Epilepsia 44 Suppl. 9 :41 (Abst. 1.109 ), 2003
PARALLEL INCREASES IN NEURONAL FIRING AND CEREBRAL BLOOD FLOW DURING SPIKE-WAVE SEIZURES, TONIC-CLONIC SEIZURES, AND SOMATOSENSORY PROCESSING
Authors: Hrachya Nersesyan, Peter Herman, Natasja Maandag, Fahmeed Hyder, Hal Blumenfeld Neurology, Yale University School of Medicine, New Haven, CT; Diagnostic Radiology, Yale University School of Medicine, New Haven, CT; Neurobiology, Yale University School of Medicine, New Haven, CT
Recent studies have shown that cerebral blood flow (CBF) is usually coupled to cerebral metabolic demand, which in turn, is proportional to neuronal spiking frequency. However, the data is very controversial, especially concerning coupling of CBF to increased neuronal activity during absence seizures. Some investigators have shown increased CBF during spike-wave discharges (SWD) compared to interictal basal levels, while others have shown the opposite. We have used laser Doppler flowmetry (LDF) in a rodent model of absence seizures to determine the relationship between capillary CBF changes and simultaneously recorded multiunit neuronal firing during SWD, somatosensory stimulation, and generalized tonic-clonic seizures.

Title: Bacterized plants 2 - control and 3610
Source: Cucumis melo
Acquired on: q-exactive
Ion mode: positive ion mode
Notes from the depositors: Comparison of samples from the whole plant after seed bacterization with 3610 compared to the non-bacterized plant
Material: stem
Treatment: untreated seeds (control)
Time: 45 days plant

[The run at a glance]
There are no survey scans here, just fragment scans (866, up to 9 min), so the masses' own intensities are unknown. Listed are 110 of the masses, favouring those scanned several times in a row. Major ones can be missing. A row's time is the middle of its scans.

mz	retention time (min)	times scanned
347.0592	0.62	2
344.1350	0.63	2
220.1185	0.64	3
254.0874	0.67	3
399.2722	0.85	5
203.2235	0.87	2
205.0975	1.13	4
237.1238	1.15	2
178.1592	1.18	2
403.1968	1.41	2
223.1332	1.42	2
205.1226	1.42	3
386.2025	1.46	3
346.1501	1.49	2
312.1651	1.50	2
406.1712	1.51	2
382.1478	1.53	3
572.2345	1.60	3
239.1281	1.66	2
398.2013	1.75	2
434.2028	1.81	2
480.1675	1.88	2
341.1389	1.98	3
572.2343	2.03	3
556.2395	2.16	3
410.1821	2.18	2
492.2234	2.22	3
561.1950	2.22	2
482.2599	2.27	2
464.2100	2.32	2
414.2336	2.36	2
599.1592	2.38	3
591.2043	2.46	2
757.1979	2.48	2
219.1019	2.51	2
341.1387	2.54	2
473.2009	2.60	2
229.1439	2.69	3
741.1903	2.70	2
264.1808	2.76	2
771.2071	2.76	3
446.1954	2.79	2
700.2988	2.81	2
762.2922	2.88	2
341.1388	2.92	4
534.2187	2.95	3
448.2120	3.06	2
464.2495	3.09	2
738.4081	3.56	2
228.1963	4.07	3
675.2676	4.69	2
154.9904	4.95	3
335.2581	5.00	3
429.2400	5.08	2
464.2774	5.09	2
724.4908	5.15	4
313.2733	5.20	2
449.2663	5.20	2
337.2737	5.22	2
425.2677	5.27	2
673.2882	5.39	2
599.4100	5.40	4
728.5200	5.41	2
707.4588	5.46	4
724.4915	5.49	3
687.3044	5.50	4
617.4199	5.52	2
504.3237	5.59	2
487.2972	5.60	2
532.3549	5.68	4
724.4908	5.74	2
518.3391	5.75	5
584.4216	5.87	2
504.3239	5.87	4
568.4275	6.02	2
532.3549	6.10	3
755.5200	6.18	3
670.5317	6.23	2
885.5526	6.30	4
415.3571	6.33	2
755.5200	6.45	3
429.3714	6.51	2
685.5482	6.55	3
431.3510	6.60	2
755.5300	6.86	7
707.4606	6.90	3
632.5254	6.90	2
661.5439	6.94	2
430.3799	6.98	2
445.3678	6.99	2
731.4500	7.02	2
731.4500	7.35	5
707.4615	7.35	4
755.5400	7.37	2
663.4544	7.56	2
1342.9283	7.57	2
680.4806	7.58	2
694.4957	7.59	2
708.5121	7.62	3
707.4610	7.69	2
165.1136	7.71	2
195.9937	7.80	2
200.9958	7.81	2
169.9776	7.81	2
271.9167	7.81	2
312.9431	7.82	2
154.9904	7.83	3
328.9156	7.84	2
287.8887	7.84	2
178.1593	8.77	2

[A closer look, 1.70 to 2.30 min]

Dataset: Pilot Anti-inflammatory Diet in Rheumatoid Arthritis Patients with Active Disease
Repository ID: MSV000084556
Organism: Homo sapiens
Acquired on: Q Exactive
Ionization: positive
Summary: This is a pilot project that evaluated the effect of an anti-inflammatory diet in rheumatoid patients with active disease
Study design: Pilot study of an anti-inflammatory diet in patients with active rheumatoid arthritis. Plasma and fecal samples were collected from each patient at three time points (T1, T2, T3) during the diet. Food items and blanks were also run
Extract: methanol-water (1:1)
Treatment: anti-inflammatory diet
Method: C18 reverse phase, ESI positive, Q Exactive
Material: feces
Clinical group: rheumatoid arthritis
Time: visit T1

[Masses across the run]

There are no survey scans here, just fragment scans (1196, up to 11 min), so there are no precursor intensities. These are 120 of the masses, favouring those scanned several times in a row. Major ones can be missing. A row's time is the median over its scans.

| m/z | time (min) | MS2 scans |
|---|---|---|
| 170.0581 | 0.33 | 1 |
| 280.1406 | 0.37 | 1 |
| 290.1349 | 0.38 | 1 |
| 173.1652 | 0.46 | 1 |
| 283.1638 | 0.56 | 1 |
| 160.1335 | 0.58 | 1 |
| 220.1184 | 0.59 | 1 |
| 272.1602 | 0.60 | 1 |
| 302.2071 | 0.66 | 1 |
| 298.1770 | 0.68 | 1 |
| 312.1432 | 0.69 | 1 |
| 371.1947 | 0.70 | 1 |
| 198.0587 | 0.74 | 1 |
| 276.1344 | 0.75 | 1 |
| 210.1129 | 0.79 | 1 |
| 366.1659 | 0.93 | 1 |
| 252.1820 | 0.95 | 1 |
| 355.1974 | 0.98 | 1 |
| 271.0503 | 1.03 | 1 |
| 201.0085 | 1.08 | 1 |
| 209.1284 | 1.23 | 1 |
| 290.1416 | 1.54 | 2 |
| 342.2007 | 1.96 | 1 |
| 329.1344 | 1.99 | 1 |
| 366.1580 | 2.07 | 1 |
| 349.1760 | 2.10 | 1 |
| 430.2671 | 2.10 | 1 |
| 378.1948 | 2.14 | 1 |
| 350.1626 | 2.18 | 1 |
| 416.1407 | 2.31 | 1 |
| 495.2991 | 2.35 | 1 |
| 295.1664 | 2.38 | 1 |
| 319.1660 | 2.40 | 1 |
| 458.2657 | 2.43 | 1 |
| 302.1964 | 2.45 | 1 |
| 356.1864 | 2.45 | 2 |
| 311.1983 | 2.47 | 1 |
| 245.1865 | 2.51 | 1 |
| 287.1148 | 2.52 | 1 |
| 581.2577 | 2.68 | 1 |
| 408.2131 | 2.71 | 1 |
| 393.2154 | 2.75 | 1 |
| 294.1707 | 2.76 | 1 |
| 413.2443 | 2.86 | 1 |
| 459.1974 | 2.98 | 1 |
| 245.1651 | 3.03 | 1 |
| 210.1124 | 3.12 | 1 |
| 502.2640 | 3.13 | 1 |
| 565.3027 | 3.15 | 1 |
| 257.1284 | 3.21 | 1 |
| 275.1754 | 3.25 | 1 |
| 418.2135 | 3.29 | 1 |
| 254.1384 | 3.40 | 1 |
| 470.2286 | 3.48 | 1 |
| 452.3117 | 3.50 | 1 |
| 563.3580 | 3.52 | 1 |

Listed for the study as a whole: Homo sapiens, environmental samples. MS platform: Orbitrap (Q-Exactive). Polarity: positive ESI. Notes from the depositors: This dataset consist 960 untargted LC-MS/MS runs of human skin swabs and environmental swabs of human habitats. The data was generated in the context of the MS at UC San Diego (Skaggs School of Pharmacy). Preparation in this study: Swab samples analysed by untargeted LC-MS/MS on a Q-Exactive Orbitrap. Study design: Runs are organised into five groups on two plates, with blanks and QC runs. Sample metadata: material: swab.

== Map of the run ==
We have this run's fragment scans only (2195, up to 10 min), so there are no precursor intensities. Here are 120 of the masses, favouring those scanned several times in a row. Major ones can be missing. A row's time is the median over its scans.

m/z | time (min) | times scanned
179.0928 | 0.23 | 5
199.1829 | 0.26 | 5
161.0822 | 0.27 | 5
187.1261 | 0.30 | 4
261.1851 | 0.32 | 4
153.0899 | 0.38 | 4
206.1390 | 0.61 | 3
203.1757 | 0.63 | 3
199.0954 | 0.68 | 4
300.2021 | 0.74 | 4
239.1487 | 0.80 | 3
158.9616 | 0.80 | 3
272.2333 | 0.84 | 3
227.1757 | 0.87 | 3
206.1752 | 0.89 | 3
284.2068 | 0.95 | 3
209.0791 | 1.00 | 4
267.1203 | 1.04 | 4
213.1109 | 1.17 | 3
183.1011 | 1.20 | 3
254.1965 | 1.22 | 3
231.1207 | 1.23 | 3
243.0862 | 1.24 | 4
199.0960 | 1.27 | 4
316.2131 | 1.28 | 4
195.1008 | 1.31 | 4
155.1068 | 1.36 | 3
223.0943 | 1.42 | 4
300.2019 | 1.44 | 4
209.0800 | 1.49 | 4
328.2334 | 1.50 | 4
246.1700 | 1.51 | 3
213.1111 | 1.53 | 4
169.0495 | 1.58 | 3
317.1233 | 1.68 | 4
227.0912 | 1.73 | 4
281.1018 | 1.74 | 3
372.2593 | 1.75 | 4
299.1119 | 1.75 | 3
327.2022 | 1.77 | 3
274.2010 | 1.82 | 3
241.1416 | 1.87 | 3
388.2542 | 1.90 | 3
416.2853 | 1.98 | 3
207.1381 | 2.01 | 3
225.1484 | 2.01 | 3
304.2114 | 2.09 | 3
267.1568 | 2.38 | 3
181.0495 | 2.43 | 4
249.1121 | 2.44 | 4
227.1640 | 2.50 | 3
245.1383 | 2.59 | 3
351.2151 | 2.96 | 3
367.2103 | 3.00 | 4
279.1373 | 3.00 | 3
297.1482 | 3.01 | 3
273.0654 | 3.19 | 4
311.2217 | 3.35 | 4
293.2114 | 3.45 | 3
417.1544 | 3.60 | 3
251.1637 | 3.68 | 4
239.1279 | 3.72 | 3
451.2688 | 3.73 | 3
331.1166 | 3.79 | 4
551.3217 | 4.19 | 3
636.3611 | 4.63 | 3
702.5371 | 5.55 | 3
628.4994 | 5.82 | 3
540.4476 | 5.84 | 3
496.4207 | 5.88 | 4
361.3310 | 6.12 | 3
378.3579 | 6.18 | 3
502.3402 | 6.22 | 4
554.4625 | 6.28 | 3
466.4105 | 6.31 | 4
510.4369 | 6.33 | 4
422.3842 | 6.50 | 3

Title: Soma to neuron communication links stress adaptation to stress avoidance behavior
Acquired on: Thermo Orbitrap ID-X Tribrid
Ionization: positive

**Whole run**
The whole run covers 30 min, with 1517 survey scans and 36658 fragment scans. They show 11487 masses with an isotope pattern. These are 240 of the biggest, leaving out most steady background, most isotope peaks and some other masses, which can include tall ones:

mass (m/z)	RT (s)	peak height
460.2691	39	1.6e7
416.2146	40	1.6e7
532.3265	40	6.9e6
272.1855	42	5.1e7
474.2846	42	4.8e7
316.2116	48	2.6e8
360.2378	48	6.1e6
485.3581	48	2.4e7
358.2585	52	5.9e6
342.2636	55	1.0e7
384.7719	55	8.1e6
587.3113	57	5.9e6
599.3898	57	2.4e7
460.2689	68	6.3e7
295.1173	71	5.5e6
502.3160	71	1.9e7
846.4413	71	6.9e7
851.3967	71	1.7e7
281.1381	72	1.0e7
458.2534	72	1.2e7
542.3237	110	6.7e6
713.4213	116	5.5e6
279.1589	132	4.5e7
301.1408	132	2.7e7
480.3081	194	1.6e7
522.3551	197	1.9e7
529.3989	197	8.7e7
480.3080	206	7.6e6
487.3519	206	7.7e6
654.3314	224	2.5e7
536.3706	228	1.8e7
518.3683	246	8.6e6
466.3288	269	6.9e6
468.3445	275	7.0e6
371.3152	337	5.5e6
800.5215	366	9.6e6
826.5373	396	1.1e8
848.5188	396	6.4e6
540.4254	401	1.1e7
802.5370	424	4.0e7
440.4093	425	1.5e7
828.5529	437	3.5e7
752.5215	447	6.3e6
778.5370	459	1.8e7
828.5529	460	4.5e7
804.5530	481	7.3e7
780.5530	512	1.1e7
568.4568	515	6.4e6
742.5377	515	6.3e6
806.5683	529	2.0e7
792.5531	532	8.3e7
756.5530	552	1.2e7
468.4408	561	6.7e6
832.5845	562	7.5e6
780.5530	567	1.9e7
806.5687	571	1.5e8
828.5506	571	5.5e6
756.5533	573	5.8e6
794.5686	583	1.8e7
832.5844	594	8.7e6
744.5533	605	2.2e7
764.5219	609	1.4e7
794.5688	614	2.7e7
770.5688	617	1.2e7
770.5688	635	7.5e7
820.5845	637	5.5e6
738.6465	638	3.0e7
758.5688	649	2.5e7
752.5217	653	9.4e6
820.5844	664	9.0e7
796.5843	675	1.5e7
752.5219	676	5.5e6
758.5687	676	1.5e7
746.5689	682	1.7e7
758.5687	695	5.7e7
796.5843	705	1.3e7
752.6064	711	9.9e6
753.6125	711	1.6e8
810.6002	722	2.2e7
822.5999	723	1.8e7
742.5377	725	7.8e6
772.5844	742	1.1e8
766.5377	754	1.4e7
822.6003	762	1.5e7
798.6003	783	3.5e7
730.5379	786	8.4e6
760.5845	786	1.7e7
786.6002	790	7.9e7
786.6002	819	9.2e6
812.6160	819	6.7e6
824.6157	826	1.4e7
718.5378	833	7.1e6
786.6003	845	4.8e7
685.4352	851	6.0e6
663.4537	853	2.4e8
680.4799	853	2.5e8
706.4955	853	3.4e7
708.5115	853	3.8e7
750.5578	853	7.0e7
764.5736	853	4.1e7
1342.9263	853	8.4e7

We used a custom-built combination probe to perform simultaneous tissue LDF and extracellular multiunit recordings from the same region at a cortical depth of 1mm. Experiments used WAG/Rij rats under fentanyl/haloperidol anesthesia and measured changes in neuronal firing (ΔΝ/Ν) and CBF (ΔF/F) during SWDs, whisker stimulation, and bicuculline-induced generalized tonic-clonic seizures. Because prior electrophysiological recordings have shown the primary somatosensory (S1BF) cortex to be intensely involved in SWDs while primary visual (V1M) cortex is spared, we focused our combined recordings on these two regions.
Increases in CBF occurred during SWD, whisker stimulation, and generalized tonic-clonic seizures, which directly paralleled increases in neuronal firing rate. During SWD and whisker stimulation, we observed increases in S1BF but not V1M, while during generalized tonic-clonic seizures increases also involved V1M. During SWD, mean maximal increases in ΔΝ/Ν and ΔF/F in S1BF were 92%[plusmn]18% (mean[plusmn]SD) and 29%[plusmn]10%, respectively, compared to baseline. Interestingly, ΔΝ/Ν and ΔF/F during whisker stimulation were even larger than during SWD (p<0.008, p<0.04 for ΔΝ/Ν and ΔF/F, respectively). Increases in neuronal firing and CBF were larger still during generalized tonic-clonic seizures, at least 5 times higher than during SWD (p<0.0004, p<0.0001 for ΔΝ/Ν and ΔF/F, respectively).
Spike-wave seizures are accompanied by approximately proportional increases in neuronal firing and CBF in primary somatosensory cortex, but not in primary visual cortex. However, these increases are much smaller than during generalized tonic-clonic seizures, and are also smaller than the increases seen during normal somatosensory information processing in the same region.
[Supported by: NIH NS02060, NIH NS037203, NIH MH067528, and the Patterson Trust]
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